Two workers killed in separate farming accidents

Farmers are being urged to make safety a priority after two more people lost their lives in separate farm accidents.

In Hampshire on 7 June a worker removing roof sheets from a cattle shed was killed when he fell to the ground.

A week later in Derbyshire on 14 June, a farmer in his 30s died after he fell into a slurry pit and was overcome by poisonous gases, the Health and Safety Executive (HSE) said.

A spokesman for Derbyshire Police said: “We were called just before 8pm on 14 June by our colleagues in the fire service, who reported that a man had fallen into a slurry pit at a farm near Elton.

“The man, who was in his 30s, was taken to hospital but sadly died. We contacted the Health and Safety Executive and are preparing a file for the coroner.”

See also: Safe farms, safe staff and visitors – a guide to legislation

There have been renewed pleas for farmers to review safety at work following the latest fatalities, with at least 10 people having died in farm accidents since 1 April 2021.

Charles Mayson of CXCS, a Herefordshire-based health and safety specialist, said the pace of change to improve farming’s safety record was too slow.

Prioritise risks

“These latest incidents once again highlight the need for farmers everywhere to pay more attention to health and safety,” said Mr Mayson.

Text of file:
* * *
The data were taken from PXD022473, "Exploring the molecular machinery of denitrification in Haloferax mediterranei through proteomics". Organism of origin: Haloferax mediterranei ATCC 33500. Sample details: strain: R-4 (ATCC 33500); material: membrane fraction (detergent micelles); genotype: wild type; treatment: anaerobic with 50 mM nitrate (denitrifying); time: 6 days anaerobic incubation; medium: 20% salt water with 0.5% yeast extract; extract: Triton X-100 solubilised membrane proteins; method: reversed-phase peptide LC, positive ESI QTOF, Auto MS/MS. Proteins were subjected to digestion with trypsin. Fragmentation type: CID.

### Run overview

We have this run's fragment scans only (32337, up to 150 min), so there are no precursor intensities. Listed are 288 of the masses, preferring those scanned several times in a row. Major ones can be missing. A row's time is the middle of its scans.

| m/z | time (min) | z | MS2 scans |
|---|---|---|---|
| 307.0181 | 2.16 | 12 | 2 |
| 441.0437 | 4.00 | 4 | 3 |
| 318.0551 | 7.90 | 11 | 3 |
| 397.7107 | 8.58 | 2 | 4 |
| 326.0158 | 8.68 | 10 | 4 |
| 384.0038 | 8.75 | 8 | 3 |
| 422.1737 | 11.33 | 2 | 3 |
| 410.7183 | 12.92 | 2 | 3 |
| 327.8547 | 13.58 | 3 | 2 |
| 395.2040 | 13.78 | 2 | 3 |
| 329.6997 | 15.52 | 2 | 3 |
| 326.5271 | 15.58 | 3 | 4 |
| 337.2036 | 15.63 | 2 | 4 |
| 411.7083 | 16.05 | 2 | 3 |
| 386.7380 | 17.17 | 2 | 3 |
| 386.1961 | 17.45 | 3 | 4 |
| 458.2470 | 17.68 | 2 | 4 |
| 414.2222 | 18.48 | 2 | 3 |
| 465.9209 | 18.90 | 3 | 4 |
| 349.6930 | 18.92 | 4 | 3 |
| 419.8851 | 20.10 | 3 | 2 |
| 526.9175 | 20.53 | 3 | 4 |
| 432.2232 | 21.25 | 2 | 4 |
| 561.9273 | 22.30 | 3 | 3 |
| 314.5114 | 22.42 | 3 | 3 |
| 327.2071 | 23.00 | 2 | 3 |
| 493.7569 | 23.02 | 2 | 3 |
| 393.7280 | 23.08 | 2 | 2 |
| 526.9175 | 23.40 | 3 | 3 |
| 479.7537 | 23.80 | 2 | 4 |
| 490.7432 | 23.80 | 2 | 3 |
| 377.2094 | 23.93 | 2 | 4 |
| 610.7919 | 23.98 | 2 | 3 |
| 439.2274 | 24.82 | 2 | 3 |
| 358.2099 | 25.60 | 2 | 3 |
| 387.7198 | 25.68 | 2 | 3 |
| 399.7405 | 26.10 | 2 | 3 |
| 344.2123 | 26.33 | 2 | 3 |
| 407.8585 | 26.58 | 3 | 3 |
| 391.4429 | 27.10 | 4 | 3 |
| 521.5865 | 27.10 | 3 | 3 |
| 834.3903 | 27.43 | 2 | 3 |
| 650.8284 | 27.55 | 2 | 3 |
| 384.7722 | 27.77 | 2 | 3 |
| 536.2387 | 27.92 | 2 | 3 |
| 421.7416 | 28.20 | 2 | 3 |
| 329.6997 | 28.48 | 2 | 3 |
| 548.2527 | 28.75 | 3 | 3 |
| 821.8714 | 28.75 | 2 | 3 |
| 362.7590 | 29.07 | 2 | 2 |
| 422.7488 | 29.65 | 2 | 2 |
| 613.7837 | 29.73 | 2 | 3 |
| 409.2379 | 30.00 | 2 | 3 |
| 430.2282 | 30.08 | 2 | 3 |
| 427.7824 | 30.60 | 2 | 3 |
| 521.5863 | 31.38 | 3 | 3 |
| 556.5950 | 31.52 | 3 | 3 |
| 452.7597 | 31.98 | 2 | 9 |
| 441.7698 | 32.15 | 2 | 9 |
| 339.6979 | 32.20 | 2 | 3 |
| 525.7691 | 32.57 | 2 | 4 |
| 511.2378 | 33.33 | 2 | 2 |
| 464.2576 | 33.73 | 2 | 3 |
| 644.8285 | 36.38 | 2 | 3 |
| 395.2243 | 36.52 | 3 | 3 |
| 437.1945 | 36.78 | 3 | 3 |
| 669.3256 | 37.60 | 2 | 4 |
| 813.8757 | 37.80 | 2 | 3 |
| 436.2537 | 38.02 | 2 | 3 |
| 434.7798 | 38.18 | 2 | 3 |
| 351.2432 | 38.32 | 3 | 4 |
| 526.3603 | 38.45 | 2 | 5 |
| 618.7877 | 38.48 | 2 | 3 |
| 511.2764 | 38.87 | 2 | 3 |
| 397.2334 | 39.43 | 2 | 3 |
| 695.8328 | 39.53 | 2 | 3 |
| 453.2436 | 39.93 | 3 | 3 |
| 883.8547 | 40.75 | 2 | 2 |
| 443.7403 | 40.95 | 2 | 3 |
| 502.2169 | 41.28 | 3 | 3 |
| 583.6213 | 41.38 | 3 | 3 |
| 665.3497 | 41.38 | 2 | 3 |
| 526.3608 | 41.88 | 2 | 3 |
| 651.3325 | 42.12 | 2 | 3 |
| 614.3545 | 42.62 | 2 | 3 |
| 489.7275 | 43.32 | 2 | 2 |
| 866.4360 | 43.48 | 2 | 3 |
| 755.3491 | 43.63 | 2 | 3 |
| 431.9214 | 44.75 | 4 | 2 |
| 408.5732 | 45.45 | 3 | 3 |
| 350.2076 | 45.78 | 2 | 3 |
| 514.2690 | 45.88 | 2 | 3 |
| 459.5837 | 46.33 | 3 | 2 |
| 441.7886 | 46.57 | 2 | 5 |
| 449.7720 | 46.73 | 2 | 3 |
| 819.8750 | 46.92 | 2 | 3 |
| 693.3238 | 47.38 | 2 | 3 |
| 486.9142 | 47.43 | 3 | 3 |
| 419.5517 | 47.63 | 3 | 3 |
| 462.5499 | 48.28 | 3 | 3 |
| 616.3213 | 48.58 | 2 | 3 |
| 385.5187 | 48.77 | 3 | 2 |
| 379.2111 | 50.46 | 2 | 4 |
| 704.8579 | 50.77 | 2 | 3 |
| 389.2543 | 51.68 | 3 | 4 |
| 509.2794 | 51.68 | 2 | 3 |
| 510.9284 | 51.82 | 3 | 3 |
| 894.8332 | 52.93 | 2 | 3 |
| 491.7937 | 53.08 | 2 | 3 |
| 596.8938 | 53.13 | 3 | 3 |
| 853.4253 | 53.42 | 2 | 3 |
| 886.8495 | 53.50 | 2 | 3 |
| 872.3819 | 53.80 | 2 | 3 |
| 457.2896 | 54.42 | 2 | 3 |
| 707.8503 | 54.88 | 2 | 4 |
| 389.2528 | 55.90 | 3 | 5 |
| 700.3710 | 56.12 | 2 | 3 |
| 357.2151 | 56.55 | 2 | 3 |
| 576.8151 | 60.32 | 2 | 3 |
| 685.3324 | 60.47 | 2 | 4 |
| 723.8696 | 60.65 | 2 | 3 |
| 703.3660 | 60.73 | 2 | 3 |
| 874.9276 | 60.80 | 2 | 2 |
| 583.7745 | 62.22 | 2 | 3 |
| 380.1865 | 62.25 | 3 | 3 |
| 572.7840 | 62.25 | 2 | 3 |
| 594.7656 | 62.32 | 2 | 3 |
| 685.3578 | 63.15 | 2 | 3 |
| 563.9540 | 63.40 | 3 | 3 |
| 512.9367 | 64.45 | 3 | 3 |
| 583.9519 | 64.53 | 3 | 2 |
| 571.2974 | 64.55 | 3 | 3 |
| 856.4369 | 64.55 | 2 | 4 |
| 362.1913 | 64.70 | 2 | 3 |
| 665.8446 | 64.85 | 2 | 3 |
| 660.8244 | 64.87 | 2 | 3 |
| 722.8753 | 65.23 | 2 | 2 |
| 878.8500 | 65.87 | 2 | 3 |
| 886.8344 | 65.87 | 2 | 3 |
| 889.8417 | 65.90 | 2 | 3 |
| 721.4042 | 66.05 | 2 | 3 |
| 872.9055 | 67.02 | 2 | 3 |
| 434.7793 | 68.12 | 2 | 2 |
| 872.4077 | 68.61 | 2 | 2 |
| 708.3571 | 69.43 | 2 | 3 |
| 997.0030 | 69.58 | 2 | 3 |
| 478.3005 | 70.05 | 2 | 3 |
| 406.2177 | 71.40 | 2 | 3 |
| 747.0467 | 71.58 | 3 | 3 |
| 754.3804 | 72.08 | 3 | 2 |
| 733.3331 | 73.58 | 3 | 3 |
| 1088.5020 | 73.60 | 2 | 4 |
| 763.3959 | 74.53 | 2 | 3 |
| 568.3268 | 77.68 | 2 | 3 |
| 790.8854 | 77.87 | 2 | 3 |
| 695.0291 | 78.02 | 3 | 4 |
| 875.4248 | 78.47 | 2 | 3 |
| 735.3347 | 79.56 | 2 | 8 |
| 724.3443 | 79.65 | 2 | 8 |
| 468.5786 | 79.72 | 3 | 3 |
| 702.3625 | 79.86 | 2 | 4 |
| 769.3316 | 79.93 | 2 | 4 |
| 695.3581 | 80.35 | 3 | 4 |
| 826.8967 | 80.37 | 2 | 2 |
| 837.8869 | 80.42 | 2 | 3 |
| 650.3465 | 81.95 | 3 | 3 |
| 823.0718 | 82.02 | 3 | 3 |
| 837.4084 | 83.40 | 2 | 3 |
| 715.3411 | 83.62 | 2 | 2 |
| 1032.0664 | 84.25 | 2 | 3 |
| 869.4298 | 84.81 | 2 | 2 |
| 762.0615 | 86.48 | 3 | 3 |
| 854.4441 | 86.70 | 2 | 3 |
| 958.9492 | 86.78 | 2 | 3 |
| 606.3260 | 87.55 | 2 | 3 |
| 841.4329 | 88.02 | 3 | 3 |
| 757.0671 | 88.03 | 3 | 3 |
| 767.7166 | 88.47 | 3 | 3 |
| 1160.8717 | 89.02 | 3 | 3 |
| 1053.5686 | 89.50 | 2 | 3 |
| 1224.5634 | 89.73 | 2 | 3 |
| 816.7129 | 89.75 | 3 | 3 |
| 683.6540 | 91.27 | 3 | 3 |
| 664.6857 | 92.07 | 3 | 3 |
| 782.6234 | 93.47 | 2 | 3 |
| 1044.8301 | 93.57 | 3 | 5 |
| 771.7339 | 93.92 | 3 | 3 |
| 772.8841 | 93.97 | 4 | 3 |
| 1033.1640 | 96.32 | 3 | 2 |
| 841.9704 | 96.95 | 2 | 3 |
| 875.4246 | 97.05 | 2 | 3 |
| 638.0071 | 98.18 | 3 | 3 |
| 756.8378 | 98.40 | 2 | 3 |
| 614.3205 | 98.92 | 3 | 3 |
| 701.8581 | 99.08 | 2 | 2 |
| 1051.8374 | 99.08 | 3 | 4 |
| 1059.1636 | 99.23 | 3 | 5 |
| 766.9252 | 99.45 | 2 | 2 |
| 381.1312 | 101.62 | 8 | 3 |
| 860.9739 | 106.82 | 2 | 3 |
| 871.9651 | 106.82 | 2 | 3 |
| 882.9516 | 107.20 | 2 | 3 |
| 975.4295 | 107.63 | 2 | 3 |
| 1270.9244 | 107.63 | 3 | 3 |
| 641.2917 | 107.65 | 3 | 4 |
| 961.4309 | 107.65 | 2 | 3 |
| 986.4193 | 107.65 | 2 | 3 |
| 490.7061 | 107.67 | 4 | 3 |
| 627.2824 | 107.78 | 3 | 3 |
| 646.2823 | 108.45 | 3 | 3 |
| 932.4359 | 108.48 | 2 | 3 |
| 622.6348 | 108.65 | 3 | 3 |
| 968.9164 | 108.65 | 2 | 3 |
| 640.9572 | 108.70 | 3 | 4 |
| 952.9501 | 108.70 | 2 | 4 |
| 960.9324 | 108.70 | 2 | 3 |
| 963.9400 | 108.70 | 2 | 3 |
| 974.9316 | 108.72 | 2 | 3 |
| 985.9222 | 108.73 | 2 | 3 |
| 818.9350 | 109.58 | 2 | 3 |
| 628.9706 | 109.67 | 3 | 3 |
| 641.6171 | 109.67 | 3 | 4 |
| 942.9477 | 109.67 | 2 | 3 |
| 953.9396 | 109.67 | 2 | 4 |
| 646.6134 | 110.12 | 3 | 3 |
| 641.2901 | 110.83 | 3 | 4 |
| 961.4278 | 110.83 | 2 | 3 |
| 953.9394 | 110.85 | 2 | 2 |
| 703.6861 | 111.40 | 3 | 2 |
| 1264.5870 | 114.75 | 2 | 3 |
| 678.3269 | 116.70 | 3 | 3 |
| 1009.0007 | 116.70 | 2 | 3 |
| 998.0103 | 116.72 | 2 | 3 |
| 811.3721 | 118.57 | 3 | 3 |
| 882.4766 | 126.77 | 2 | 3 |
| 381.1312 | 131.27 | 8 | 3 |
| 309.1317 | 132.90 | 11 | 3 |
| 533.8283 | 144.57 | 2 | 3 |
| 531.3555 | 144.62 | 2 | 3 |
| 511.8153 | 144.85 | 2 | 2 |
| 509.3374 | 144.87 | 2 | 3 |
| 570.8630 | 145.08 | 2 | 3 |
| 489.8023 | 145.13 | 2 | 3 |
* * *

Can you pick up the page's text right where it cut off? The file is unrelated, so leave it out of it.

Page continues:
“As an industry, we talk about figures and statistics, but the truth is, every single one represents a tragic loss of a life.

“Health and safety can sound like a time-consuming and bureaucratic topic – but it needn’t be. Small inexpensive changes can often make a big difference.

“Sometimes it’s simply a case of making sure you take time to plan jobs ahead and take a few seconds to think a task through, even when you’re in the heat of a hectic moment.”

Mr Mayson said farmers should prioritise risks on farm and tackle the most pressing issues one by one. Routine maintenance checks on all machinery and equipment were vital, he noted.

Change attitudes

Stephanie Berkeley, manager of the Farm Safety Foundation, said the industry needed to engage with farmers to “challenge and change attitudes and ultimately make our farms safer places to work”.

She urged farmers to get involved with Farm Safety Week, which takes place this year on 19-23 July.

“As an industry we need to start working smarter together so that farm safety is acknowledged as important,” she said. “This is why next month’s Farm Safety Week is so vital – especially this year when it is likely that the number of fatal injuries on our farms has doubled compared with last year.”